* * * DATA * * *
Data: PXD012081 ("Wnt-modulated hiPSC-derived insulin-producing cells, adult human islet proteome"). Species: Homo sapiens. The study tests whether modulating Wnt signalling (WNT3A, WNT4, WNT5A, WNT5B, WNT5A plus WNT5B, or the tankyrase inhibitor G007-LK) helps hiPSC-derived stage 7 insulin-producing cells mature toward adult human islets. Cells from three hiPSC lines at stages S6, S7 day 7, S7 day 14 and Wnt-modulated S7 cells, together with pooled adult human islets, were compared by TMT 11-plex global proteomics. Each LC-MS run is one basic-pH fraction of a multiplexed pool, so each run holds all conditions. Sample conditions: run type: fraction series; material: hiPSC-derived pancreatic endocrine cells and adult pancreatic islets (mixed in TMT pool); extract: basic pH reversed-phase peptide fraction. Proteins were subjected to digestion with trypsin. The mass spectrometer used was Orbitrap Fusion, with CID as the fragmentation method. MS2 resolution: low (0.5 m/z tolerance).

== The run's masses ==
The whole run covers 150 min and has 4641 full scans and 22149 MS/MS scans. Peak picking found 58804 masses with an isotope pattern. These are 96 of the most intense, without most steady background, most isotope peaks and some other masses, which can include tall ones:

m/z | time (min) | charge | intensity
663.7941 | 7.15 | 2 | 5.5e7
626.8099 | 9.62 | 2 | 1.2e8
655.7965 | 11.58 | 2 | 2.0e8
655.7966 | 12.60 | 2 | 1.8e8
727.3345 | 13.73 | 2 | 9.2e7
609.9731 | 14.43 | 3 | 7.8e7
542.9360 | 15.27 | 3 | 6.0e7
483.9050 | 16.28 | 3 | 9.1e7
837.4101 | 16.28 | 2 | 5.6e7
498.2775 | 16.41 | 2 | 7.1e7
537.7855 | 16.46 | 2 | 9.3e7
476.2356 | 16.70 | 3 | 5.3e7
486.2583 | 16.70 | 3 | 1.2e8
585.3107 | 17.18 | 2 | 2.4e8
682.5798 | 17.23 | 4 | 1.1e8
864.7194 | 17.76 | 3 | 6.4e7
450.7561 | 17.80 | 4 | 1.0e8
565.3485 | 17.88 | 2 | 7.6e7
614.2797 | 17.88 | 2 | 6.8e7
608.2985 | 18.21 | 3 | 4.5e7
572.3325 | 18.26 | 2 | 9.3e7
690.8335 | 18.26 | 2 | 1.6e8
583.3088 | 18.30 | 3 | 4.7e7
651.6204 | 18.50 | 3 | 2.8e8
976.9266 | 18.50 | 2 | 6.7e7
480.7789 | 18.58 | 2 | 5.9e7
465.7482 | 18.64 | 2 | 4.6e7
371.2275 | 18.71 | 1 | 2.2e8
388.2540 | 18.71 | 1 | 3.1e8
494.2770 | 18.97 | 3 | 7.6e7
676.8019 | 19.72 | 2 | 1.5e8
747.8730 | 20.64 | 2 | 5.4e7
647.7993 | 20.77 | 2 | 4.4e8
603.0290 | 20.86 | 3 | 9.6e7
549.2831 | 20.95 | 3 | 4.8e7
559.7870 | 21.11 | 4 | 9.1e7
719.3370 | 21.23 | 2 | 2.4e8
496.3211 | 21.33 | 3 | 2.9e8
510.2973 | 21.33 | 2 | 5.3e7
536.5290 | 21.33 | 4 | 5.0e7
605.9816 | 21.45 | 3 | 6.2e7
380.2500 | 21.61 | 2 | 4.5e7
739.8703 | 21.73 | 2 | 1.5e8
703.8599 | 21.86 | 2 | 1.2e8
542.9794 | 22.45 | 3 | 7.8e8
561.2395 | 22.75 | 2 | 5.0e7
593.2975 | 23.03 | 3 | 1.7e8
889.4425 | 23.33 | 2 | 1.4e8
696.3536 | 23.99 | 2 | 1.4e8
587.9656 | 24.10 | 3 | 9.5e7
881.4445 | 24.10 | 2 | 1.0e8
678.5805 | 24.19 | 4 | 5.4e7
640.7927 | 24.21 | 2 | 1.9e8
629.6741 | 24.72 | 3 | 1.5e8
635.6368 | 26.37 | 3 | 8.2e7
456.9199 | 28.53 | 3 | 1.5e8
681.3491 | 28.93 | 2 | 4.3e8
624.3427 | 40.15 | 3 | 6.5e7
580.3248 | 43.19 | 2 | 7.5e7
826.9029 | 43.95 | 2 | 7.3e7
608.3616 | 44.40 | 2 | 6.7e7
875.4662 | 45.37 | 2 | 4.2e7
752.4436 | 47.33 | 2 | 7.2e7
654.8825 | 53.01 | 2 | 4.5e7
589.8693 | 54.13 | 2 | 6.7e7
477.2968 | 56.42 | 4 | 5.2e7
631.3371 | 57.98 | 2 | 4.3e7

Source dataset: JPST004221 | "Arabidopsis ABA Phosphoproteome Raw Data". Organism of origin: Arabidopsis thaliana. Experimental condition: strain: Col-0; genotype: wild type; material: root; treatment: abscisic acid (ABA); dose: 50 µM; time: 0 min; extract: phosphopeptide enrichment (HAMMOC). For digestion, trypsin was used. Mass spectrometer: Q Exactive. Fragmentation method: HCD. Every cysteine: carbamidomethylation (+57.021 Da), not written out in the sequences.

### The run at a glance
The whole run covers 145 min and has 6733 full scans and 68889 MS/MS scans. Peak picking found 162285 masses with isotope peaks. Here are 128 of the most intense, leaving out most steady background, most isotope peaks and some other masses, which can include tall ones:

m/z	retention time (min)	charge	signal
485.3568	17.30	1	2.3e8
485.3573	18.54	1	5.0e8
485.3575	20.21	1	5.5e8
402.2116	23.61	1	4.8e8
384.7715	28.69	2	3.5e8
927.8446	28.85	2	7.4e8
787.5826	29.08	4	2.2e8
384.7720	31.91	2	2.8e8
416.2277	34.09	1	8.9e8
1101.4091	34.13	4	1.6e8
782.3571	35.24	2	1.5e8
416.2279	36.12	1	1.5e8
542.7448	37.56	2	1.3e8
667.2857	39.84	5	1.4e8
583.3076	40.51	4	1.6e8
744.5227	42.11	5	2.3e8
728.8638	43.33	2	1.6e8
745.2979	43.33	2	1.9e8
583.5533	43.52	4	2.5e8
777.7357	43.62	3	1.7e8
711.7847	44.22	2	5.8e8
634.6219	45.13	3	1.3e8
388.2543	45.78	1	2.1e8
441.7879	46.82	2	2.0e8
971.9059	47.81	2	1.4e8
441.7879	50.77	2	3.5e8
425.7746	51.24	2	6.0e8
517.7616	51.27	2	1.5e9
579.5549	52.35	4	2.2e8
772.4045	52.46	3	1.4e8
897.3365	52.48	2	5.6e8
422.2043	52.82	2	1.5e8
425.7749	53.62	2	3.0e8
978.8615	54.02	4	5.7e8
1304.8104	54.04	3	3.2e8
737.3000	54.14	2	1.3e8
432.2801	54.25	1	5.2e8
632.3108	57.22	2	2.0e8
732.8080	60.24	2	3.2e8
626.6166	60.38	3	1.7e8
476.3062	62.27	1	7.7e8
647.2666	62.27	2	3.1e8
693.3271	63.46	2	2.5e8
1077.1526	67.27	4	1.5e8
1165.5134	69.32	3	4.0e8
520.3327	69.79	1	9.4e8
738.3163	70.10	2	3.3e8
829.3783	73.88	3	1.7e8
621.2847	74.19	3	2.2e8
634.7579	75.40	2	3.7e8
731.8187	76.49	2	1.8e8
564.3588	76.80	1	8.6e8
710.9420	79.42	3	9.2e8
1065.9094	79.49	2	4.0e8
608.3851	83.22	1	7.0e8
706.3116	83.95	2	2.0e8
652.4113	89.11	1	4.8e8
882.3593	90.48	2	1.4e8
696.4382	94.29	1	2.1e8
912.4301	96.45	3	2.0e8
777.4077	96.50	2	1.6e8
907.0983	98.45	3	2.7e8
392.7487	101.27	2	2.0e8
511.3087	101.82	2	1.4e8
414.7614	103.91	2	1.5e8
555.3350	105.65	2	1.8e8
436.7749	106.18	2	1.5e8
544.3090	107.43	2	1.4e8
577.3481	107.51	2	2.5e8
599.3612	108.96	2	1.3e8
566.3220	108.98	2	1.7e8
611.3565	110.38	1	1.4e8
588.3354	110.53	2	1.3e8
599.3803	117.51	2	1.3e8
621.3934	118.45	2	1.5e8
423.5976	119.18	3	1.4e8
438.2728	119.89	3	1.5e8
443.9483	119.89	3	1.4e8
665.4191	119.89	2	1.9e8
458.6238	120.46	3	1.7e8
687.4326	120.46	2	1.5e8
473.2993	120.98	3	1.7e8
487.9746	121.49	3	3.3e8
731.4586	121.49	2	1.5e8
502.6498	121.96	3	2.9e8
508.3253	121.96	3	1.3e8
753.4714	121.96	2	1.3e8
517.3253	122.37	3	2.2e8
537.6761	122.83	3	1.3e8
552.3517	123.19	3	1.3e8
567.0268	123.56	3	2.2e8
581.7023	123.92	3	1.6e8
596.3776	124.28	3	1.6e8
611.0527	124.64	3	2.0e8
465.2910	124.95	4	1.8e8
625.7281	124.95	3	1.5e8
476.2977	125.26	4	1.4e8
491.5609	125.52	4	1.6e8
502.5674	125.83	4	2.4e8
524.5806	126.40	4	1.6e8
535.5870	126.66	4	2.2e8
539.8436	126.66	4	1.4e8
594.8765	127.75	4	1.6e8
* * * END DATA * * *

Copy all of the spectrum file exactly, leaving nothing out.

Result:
Data: PXD012081 ("Wnt-modulated hiPSC-derived insulin-producing cells, adult human islet proteome"). Species: Homo sapiens. The study tests whether modulating Wnt signalling (WNT3A, WNT4, WNT5A, WNT5B, WNT5A plus WNT5B, or the tankyrase inhibitor G007-LK) helps hiPSC-derived stage 7 insulin-producing cells mature toward adult human islets. Cells from three hiPSC lines at stages S6, S7 day 7, S7 day 14 and Wnt-modulated S7 cells, together with pooled adult human islets, were compared by TMT 11-plex global proteomics. Each LC-MS run is one basic-pH fraction of a multiplexed pool, so each run holds all conditions. Sample conditions: run type: fraction series; material: hiPSC-derived pancreatic endocrine cells and adult pancreatic islets (mixed in TMT pool); extract: basic pH reversed-phase peptide fraction. Proteins were subjected to digestion with trypsin. The mass spectrometer used was Orbitrap Fusion, with CID as the fragmentation method. MS2 resolution: low (0.5 m/z tolerance).

== The run's masses ==
The whole run covers 150 min and has 4641 full scans and 22149 MS/MS scans. Peak picking found 58804 masses with an isotope pattern. These are 96 of the most intense, without most steady background, most isotope peaks and some other masses, which can include tall ones:

m/z | time (min) | charge | intensity
663.7941 | 7.15 | 2 | 5.5e7
626.8099 | 9.62 | 2 | 1.2e8
655.7965 | 11.58 | 2 | 2.0e8
655.7966 | 12.60 | 2 | 1.8e8
727.3345 | 13.73 | 2 | 9.2e7
609.9731 | 14.43 | 3 | 7.8e7
542.9360 | 15.27 | 3 | 6.0e7
483.9050 | 16.28 | 3 | 9.1e7
837.4101 | 16.28 | 2 | 5.6e7
498.2775 | 16.41 | 2 | 7.1e7
537.7855 | 16.46 | 2 | 9.3e7
476.2356 | 16.70 | 3 | 5.3e7
486.2583 | 16.70 | 3 | 1.2e8
585.3107 | 17.18 | 2 | 2.4e8
682.5798 | 17.23 | 4 | 1.1e8
864.7194 | 17.76 | 3 | 6.4e7
450.7561 | 17.80 | 4 | 1.0e8
565.3485 | 17.88 | 2 | 7.6e7
614.2797 | 17.88 | 2 | 6.8e7
608.2985 | 18.21 | 3 | 4.5e7
572.3325 | 18.26 | 2 | 9.3e7
690.8335 | 18.26 | 2 | 1.6e8
583.3088 | 18.30 | 3 | 4.7e7
651.6204 | 18.50 | 3 | 2.8e8
976.9266 | 18.50 | 2 | 6.7e7
480.7789 | 18.58 | 2 | 5.9e7
465.7482 | 18.64 | 2 | 4.6e7
371.2275 | 18.71 | 1 | 2.2e8
388.2540 | 18.71 | 1 | 3.1e8
494.2770 | 18.97 | 3 | 7.6e7
676.8019 | 19.72 | 2 | 1.5e8
747.8730 | 20.64 | 2 | 5.4e7
647.7993 | 20.77 | 2 | 4.4e8
603.0290 | 20.86 | 3 | 9.6e7
549.2831 | 20.95 | 3 | 4.8e7
559.7870 | 21.11 | 4 | 9.1e7
719.3370 | 21.23 | 2 | 2.4e8
496.3211 | 21.33 | 3 | 2.9e8
510.2973 | 21.33 | 2 | 5.3e7
536.5290 | 21.33 | 4 | 5.0e7
605.9816 | 21.45 | 3 | 6.2e7
380.2500 | 21.61 | 2 | 4.5e7
739.8703 | 21.73 | 2 | 1.5e8
703.8599 | 21.86 | 2 | 1.2e8
542.9794 | 22.45 | 3 | 7.8e8
561.2395 | 22.75 | 2 | 5.0e7
593.2975 | 23.03 | 3 | 1.7e8
889.4425 | 23.33 | 2 | 1.4e8
696.3536 | 23.99 | 2 | 1.4e8
587.9656 | 24.10 | 3 | 9.5e7
881.4445 | 24.10 | 2 | 1.0e8
678.5805 | 24.19 | 4 | 5.4e7
640.7927 | 24.21 | 2 | 1.9e8
629.6741 | 24.72 | 3 | 1.5e8
635.6368 | 26.37 | 3 | 8.2e7
456.9199 | 28.53 | 3 | 1.5e8
681.3491 | 28.93 | 2 | 4.3e8
624.3427 | 40.15 | 3 | 6.5e7
580.3248 | 43.19 | 2 | 7.5e7
826.9029 | 43.95 | 2 | 7.3e7
608.3616 | 44.40 | 2 | 6.7e7
875.4662 | 45.37 | 2 | 4.2e7
752.4436 | 47.33 | 2 | 7.2e7
654.8825 | 53.01 | 2 | 4.5e7
589.8693 | 54.13 | 2 | 6.7e7
477.2968 | 56.42 | 4 | 5.2e7
631.3371 | 57.98 | 2 | 4.3e7

Source dataset: JPST004221 | "Arabidopsis ABA Phosphoproteome Raw Data". Organism of origin: Arabidopsis thaliana. Experimental condition: strain: Col-0; genotype: wild type; material: root; treatment: abscisic acid (ABA); dose: 50 µM; time: 0 min; extract: phosphopeptide enrichment (HAMMOC). For digestion, trypsin was used. Mass spectrometer: Q Exactive. Fragmentation method: HCD. Every cysteine: carbamidomethylation (+57.021 Da), not written out in the sequences.

### The run at a glance
The whole run covers 145 min and has 6733 full scans and 68889 MS/MS scans. Peak picking found 162285 masses with isotope peaks. Here are 128 of the most intense, leaving out most steady background, most isotope peaks and some other masses, which can include tall ones:

m/z	retention time (min)	charge	signal
485.3568	17.30	1	2.3e8
485.3573	18.54	1	5.0e8
485.3575	20.21	1	5.5e8
402.2116	23.61	1	4.8e8
384.7715	28.69	2	3.5e8
927.8446	28.85	2	7.4e8
787.5826	29.08	4	2.2e8
384.7720	31.91	2	2.8e8
416.2277	34.09	1	8.9e8
1101.4091	34.13	4	1.6e8
782.3571	35.24	2	1.5e8
416.2279	36.12	1	1.5e8
542.7448	37.56	2	1.3e8
667.2857	39.84	5	1.4e8
583.3076	40.51	4	1.6e8
744.5227	42.11	5	2.3e8
728.8638	43.33	2	1.6e8
745.2979	43.33	2	1.9e8
583.5533	43.52	4	2.5e8
777.7357	43.62	3	1.7e8
711.7847	44.22	2	5.8e8
634.6219	45.13	3	1.3e8
388.2543	45.78	1	2.1e8
441.7879	46.82	2	2.0e8
971.9059	47.81	2	1.4e8
441.7879	50.77	2	3.5e8
425.7746	51.24	2	6.0e8
517.7616	51.27	2	1.5e9
579.5549	52.35	4	2.2e8
772.4045	52.46	3	1.4e8
897.3365	52.48	2	5.6e8
422.2043	52.82	2	1.5e8
425.7749	53.62	2	3.0e8
978.8615	54.02	4	5.7e8
1304.8104	54.04	3	3.2e8
737.3000	54.14	2	1.3e8
432.2801	54.25	1	5.2e8
632.3108	57.22	2	2.0e8
732.8080	60.24	2	3.2e8
626.6166	60.38	3	1.7e8
476.3062	62.27	1	7.7e8
647.2666	62.27	2	3.1e8
693.3271	63.46	2	2.5e8
1077.1526	67.27	4	1.5e8
1165.5134	69.32	3	4.0e8
520.3327	69.79	1	9.4e8
738.3163	70.10	2	3.3e8
829.3783	73.88	3	1.7e8
621.2847	74.19	3	2.2e8
634.7579	75.40	2	3.7e8
731.8187	76.49	2	1.8e8
564.3588	76.80	1	8.6e8
710.9420	79.42	3	9.2e8
1065.9094	79.49	2	4.0e8
608.3851	83.22	1	7.0e8
706.3116	83.95	2	2.0e8
652.4113	89.11	1	4.8e8
882.3593	90.48	2	1.4e8
696.4382	94.29	1	2.1e8
912.4301	96.45	3	2.0e8
777.4077	96.50	2	1.6e8
907.0983	98.45	3	2.7e8
392.7487	101.27	2	2.0e8
511.3087	101.82	2	1.4e8
414.7614	103.91	2	1.5e8
555.3350	105.65	2	1.8e8
436.7749	106.18	2	1.5e8
544.3090	107.43	2	1.4e8
577.3481	107.51	2	2.5e8
599.3612	108.96	2	1.3e8
566.3220	108.98	2	1.7e8
611.3565	110.38	1	1.4e8
588.3354	110.53	2	1.3e8
599.3803	117.51	2	1.3e8
621.3934	118.45	2	1.5e8
423.5976	119.18	3	1.4e8
438.2728	119.89	3	1.5e8
443.9483	119.89	3	1.4e8
665.4191	119.89	2	1.9e8
458.6238	120.46	3	1.7e8
687.4326	120.46	2	1.5e8
473.2993	120.98	3	1.7e8
487.9746	121.49	3	3.3e8
731.4586	121.49	2	1.5e8
502.6498	121.96	3	2.9e8
508.3253	121.96	3	1.3e8
753.4714	121.96	2	1.3e8
517.3253	122.37	3	2.2e8
537.6761	122.83	3	1.3e8
552.3517	123.19	3	1.3e8
567.0268	123.56	3	2.2e8
581.7023	123.92	3	1.6e8
596.3776	124.28	3	1.6e8
611.0527	124.64	3	2.0e8
465.2910	124.95	4	1.8e8
625.7281	124.95	3	1.5e8
476.2977	125.26	4	1.4e8
491.5609	125.52	4	1.6e8
502.5674	125.83	4	2.4e8
524.5806	126.40	4	1.6e8
535.5870	126.66	4	2.2e8
539.8436	126.66	4	1.4e8
594.8765	127.75	4	1.6e8